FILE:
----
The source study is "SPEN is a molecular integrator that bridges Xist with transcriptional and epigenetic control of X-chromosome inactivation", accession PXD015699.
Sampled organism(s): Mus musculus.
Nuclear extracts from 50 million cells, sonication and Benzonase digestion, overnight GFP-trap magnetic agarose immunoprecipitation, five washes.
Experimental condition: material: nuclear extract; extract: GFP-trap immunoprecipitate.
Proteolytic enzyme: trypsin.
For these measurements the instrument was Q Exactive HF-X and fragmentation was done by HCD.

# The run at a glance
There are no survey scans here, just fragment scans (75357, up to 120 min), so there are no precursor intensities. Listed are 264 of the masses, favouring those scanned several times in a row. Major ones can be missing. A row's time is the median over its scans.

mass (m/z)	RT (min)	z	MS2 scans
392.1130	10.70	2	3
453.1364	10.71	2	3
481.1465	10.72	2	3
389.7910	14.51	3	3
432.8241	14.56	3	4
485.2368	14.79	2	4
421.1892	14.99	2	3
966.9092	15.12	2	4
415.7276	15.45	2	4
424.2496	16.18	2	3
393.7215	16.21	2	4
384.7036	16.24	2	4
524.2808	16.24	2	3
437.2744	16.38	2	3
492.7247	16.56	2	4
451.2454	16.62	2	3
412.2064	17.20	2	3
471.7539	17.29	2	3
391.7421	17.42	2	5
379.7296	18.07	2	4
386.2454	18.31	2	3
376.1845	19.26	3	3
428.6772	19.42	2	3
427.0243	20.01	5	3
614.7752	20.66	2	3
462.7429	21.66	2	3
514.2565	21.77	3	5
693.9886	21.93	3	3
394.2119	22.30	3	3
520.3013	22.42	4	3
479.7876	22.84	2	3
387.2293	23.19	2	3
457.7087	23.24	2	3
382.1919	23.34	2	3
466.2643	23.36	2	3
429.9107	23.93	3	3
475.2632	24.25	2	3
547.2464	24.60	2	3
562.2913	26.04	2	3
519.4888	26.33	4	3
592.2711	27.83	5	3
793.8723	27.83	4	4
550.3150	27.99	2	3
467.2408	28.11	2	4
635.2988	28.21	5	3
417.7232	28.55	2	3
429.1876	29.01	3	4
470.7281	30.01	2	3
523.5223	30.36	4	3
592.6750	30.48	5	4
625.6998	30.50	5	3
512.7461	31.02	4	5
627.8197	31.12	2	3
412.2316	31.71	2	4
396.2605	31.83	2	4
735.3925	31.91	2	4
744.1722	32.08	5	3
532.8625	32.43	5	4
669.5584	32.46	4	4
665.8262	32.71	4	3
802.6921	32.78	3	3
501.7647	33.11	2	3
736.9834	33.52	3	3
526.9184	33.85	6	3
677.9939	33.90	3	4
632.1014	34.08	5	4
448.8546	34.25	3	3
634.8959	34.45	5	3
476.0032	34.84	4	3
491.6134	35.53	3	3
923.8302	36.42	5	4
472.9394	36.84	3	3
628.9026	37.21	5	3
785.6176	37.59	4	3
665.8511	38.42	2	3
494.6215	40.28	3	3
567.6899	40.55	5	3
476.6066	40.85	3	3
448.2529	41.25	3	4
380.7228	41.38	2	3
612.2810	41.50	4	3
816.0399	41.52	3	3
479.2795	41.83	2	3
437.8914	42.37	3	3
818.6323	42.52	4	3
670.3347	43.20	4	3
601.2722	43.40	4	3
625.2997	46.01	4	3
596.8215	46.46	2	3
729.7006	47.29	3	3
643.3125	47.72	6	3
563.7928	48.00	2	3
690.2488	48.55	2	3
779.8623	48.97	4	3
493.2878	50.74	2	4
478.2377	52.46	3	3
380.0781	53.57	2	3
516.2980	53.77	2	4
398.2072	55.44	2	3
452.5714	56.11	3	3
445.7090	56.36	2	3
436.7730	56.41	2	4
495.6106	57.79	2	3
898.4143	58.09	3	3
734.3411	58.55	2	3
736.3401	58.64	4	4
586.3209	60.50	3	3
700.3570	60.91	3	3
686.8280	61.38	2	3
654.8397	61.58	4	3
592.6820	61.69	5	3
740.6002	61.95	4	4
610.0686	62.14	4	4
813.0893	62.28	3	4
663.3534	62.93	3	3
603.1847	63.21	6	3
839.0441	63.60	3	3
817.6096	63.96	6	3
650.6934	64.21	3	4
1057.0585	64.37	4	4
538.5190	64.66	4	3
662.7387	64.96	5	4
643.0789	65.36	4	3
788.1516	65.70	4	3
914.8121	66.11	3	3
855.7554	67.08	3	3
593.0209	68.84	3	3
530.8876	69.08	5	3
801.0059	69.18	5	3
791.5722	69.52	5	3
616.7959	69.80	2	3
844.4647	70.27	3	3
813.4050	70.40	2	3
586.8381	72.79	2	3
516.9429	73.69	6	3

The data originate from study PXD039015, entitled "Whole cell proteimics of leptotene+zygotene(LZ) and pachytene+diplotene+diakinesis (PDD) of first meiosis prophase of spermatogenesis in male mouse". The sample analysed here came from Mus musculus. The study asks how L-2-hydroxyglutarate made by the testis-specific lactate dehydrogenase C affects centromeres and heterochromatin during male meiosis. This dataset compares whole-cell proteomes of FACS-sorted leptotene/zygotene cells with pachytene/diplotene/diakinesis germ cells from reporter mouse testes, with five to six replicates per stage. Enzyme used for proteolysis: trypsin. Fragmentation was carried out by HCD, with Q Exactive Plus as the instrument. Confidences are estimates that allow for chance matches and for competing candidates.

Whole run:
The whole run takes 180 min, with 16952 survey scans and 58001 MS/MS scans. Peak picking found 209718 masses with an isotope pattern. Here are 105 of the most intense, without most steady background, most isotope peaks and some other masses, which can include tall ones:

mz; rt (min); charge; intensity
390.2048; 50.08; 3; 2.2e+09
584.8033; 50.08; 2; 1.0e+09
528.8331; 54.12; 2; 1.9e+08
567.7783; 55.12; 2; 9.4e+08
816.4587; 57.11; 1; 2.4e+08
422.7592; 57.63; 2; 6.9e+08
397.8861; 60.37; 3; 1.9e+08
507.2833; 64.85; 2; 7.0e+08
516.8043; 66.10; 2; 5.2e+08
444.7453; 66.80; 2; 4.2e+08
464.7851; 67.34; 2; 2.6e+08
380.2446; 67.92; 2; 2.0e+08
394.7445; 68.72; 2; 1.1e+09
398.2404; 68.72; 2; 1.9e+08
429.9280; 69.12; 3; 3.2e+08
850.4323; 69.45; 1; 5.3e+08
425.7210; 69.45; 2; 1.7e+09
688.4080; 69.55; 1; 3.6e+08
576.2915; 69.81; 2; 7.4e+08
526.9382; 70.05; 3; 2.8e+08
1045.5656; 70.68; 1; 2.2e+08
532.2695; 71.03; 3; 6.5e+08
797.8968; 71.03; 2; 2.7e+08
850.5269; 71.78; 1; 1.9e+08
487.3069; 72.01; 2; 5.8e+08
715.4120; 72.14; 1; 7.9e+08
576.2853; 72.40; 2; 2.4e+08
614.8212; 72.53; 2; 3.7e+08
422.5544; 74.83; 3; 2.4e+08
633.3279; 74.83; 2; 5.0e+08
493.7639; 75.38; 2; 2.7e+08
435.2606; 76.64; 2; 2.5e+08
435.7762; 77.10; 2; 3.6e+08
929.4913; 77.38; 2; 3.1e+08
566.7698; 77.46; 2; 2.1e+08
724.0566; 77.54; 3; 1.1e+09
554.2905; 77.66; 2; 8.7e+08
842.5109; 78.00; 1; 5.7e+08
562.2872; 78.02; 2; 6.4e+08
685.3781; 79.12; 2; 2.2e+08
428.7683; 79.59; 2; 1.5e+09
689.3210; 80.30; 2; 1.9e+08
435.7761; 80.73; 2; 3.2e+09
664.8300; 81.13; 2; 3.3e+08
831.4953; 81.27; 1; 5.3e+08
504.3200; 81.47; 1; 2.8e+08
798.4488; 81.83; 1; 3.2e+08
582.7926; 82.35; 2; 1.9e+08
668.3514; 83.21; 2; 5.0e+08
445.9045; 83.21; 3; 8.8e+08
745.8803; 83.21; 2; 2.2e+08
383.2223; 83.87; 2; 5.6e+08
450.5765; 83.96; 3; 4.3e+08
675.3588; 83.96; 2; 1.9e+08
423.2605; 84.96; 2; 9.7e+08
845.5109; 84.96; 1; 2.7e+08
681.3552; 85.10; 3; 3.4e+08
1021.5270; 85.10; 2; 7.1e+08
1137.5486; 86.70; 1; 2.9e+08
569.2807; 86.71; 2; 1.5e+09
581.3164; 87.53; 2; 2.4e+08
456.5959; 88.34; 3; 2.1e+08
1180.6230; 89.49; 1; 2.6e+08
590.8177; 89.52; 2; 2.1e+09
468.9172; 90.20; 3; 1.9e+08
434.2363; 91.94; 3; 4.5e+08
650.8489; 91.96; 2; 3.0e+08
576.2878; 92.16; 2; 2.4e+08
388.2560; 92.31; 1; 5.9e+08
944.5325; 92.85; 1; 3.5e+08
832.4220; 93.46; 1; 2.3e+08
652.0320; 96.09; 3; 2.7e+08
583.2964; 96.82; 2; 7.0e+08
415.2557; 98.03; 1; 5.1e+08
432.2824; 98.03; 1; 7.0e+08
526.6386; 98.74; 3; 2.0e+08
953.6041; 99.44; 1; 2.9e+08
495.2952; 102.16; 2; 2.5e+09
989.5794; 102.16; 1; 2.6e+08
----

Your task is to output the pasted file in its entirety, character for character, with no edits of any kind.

The source study is "SPEN is a molecular integrator that bridges Xist with transcriptional and epigenetic control of X-chromosome inactivation", accession PXD015699.
Sampled organism(s): Mus musculus.
Nuclear extracts from 50 million cells, sonication and Benzonase digestion, overnight GFP-trap magnetic agarose immunoprecipitation, five washes.
Experimental condition: material: nuclear extract; extract: GFP-trap immunoprecipitate.
Proteolytic enzyme: trypsin.
For these measurements the instrument was Q Exactive HF-X and fragmentation was done by HCD.

# The run at a glance
There are no survey scans here, just fragment scans (75357, up to 120 min), so there are no precursor intensities. Listed are 264 of the masses, favouring those scanned several times in a row. Major ones can be missing. A row's time is the median over its scans.

mass (m/z)	RT (min)	z	MS2 scans
392.1130	10.70	2	3
453.1364	10.71	2	3
481.1465	10.72	2	3
389.7910	14.51	3	3
432.8241	14.56	3	4
485.2368	14.79	2	4
421.1892	14.99	2	3
966.9092	15.12	2	4
415.7276	15.45	2	4
424.2496	16.18	2	3
393.7215	16.21	2	4
384.7036	16.24	2	4
524.2808	16.24	2	3
437.2744	16.38	2	3
492.7247	16.56	2	4
451.2454	16.62	2	3
412.2064	17.20	2	3
471.7539	17.29	2	3
391.7421	17.42	2	5
379.7296	18.07	2	4
386.2454	18.31	2	3
376.1845	19.26	3	3
428.6772	19.42	2	3
427.0243	20.01	5	3
614.7752	20.66	2	3
462.7429	21.66	2	3
514.2565	21.77	3	5
693.9886	21.93	3	3
394.2119	22.30	3	3
520.3013	22.42	4	3
479.7876	22.84	2	3
387.2293	23.19	2	3
457.7087	23.24	2	3
382.1919	23.34	2	3
466.2643	23.36	2	3
429.9107	23.93	3	3
475.2632	24.25	2	3
547.2464	24.60	2	3
562.2913	26.04	2	3
519.4888	26.33	4	3
592.2711	27.83	5	3
793.8723	27.83	4	4
550.3150	27.99	2	3
467.2408	28.11	2	4
635.2988	28.21	5	3
417.7232	28.55	2	3
429.1876	29.01	3	4
470.7281	30.01	2	3
523.5223	30.36	4	3
592.6750	30.48	5	4
625.6998	30.50	5	3
512.7461	31.02	4	5
627.8197	31.12	2	3
412.2316	31.71	2	4
396.2605	31.83	2	4
735.3925	31.91	2	4
744.1722	32.08	5	3
532.8625	32.43	5	4
669.5584	32.46	4	4
665.8262	32.71	4	3
802.6921	32.78	3	3
501.7647	33.11	2	3
736.9834	33.52	3	3
526.9184	33.85	6	3
677.9939	33.90	3	4
632.1014	34.08	5	4
448.8546	34.25	3	3
634.8959	34.45	5	3
476.0032	34.84	4	3
491.6134	35.53	3	3
923.8302	36.42	5	4
472.9394	36.84	3	3
628.9026	37.21	5	3
785.6176	37.59	4	3
665.8511	38.42	2	3
494.6215	40.28	3	3
567.6899	40.55	5	3
476.6066	40.85	3	3
448.2529	41.25	3	4
380.7228	41.38	2	3
612.2810	41.50	4	3
816.0399	41.52	3	3
479.2795	41.83	2	3
437.8914	42.37	3	3
818.6323	42.52	4	3
670.3347	43.20	4	3
601.2722	43.40	4	3
625.2997	46.01	4	3
596.8215	46.46	2	3
729.7006	47.29	3	3
643.3125	47.72	6	3
563.7928	48.00	2	3
690.2488	48.55	2	3
779.8623	48.97	4	3
493.2878	50.74	2	4
478.2377	52.46	3	3
380.0781	53.57	2	3
516.2980	53.77	2	4
398.2072	55.44	2	3
452.5714	56.11	3	3
445.7090	56.36	2	3
436.7730	56.41	2	4
495.6106	57.79	2	3
898.4143	58.09	3	3
734.3411	58.55	2	3
736.3401	58.64	4	4
586.3209	60.50	3	3
700.3570	60.91	3	3
686.8280	61.38	2	3
654.8397	61.58	4	3
592.6820	61.69	5	3
740.6002	61.95	4	4
610.0686	62.14	4	4
813.0893	62.28	3	4
663.3534	62.93	3	3
603.1847	63.21	6	3
839.0441	63.60	3	3
817.6096	63.96	6	3
650.6934	64.21	3	4
1057.0585	64.37	4	4
538.5190	64.66	4	3
662.7387	64.96	5	4
643.0789	65.36	4	3
788.1516	65.70	4	3
914.8121	66.11	3	3
855.7554	67.08	3	3
593.0209	68.84	3	3
530.8876	69.08	5	3
801.0059	69.18	5	3
791.5722	69.52	5	3
616.7959	69.80	2	3
844.4647	70.27	3	3
813.4050	70.40	2	3
586.8381	72.79	2	3
516.9429	73.69	6	3

The data originate from study PXD039015, entitled "Whole cell proteimics of leptotene+zygotene(LZ) and pachytene+diplotene+diakinesis (PDD) of first meiosis prophase of spermatogenesis in male mouse". The sample analysed here came from Mus musculus. The study asks how L-2-hydroxyglutarate made by the testis-specific lactate dehydrogenase C affects centromeres and heterochromatin during male meiosis. This dataset compares whole-cell proteomes of FACS-sorted leptotene/zygotene cells with pachytene/diplotene/diakinesis germ cells from reporter mouse testes, with five to six replicates per stage. Enzyme used for proteolysis: trypsin. Fragmentation was carried out by HCD, with Q Exactive Plus as the instrument. Confidences are estimates that allow for chance matches and for competing candidates.

Whole run:
The whole run takes 180 min, with 16952 survey scans and 58001 MS/MS scans. Peak picking found 209718 masses with an isotope pattern. Here are 105 of the most intense, without most steady background, most isotope peaks and some other masses, which can include tall ones:

mz; rt (min); charge; intensity
390.2048; 50.08; 3; 2.2e+09
584.8033; 50.08; 2; 1.0e+09
528.8331; 54.12; 2; 1.9e+08
567.7783; 55.12; 2; 9.4e+08
816.4587; 57.11; 1; 2.4e+08
422.7592; 57.63; 2; 6.9e+08
397.8861; 60.37; 3; 1.9e+08
507.2833; 64.85; 2; 7.0e+08
516.8043; 66.10; 2; 5.2e+08
444.7453; 66.80; 2; 4.2e+08
464.7851; 67.34; 2; 2.6e+08
380.2446; 67.92; 2; 2.0e+08
394.7445; 68.72; 2; 1.1e+09
398.2404; 68.72; 2; 1.9e+08
429.9280; 69.12; 3; 3.2e+08
850.4323; 69.45; 1; 5.3e+08
425.7210; 69.45; 2; 1.7e+09
688.4080; 69.55; 1; 3.6e+08
576.2915; 69.81; 2; 7.4e+08
526.9382; 70.05; 3; 2.8e+08
1045.5656; 70.68; 1; 2.2e+08
532.2695; 71.03; 3; 6.5e+08
797.8968; 71.03; 2; 2.7e+08
850.5269; 71.78; 1; 1.9e+08
487.3069; 72.01; 2; 5.8e+08
715.4120; 72.14; 1; 7.9e+08
576.2853; 72.40; 2; 2.4e+08
614.8212; 72.53; 2; 3.7e+08
422.5544; 74.83; 3; 2.4e+08
633.3279; 74.83; 2; 5.0e+08
493.7639; 75.38; 2; 2.7e+08
435.2606; 76.64; 2; 2.5e+08
435.7762; 77.10; 2; 3.6e+08
929.4913; 77.38; 2; 3.1e+08
566.7698; 77.46; 2; 2.1e+08
724.0566; 77.54; 3; 1.1e+09
554.2905; 77.66; 2; 8.7e+08
842.5109; 78.00; 1; 5.7e+08
562.2872; 78.02; 2; 6.4e+08
685.3781; 79.12; 2; 2.2e+08
428.7683; 79.59; 2; 1.5e+09
689.3210; 80.30; 2; 1.9e+08
435.7761; 80.73; 2; 3.2e+09
664.8300; 81.13; 2; 3.3e+08
831.4953; 81.27; 1; 5.3e+08
504.3200; 81.47; 1; 2.8e+08
798.4488; 81.83; 1; 3.2e+08
582.7926; 82.35; 2; 1.9e+08
668.3514; 83.21; 2; 5.0e+08
445.9045; 83.21; 3; 8.8e+08
745.8803; 83.21; 2; 2.2e+08
383.2223; 83.87; 2; 5.6e+08
450.5765; 83.96; 3; 4.3e+08
675.3588; 83.96; 2; 1.9e+08
423.2605; 84.96; 2; 9.7e+08
845.5109; 84.96; 1; 2.7e+08
681.3552; 85.10; 3; 3.4e+08
1021.5270; 85.10; 2; 7.1e+08
1137.5486; 86.70; 1; 2.9e+08
569.2807; 86.71; 2; 1.5e+09
581.3164; 87.53; 2; 2.4e+08
456.5959; 88.34; 3; 2.1e+08
1180.6230; 89.49; 1; 2.6e+08
590.8177; 89.52; 2; 2.1e+09
468.9172; 90.20; 3; 1.9e+08
434.2363; 91.94; 3; 4.5e+08
650.8489; 91.96; 2; 3.0e+08
576.2878; 92.16; 2; 2.4e+08
388.2560; 92.31; 1; 5.9e+08
944.5325; 92.85; 1; 3.5e+08
832.4220; 93.46; 1; 2.3e+08
652.0320; 96.09; 3; 2.7e+08
583.2964; 96.82; 2; 7.0e+08
415.2557; 98.03; 1; 5.1e+08
432.2824; 98.03; 1; 7.0e+08
526.6386; 98.74; 3; 2.0e+08
953.6041; 99.44; 1; 2.9e+08
495.2952; 102.16; 2; 2.5e+09
989.5794; 102.16; 1; 2.6e+08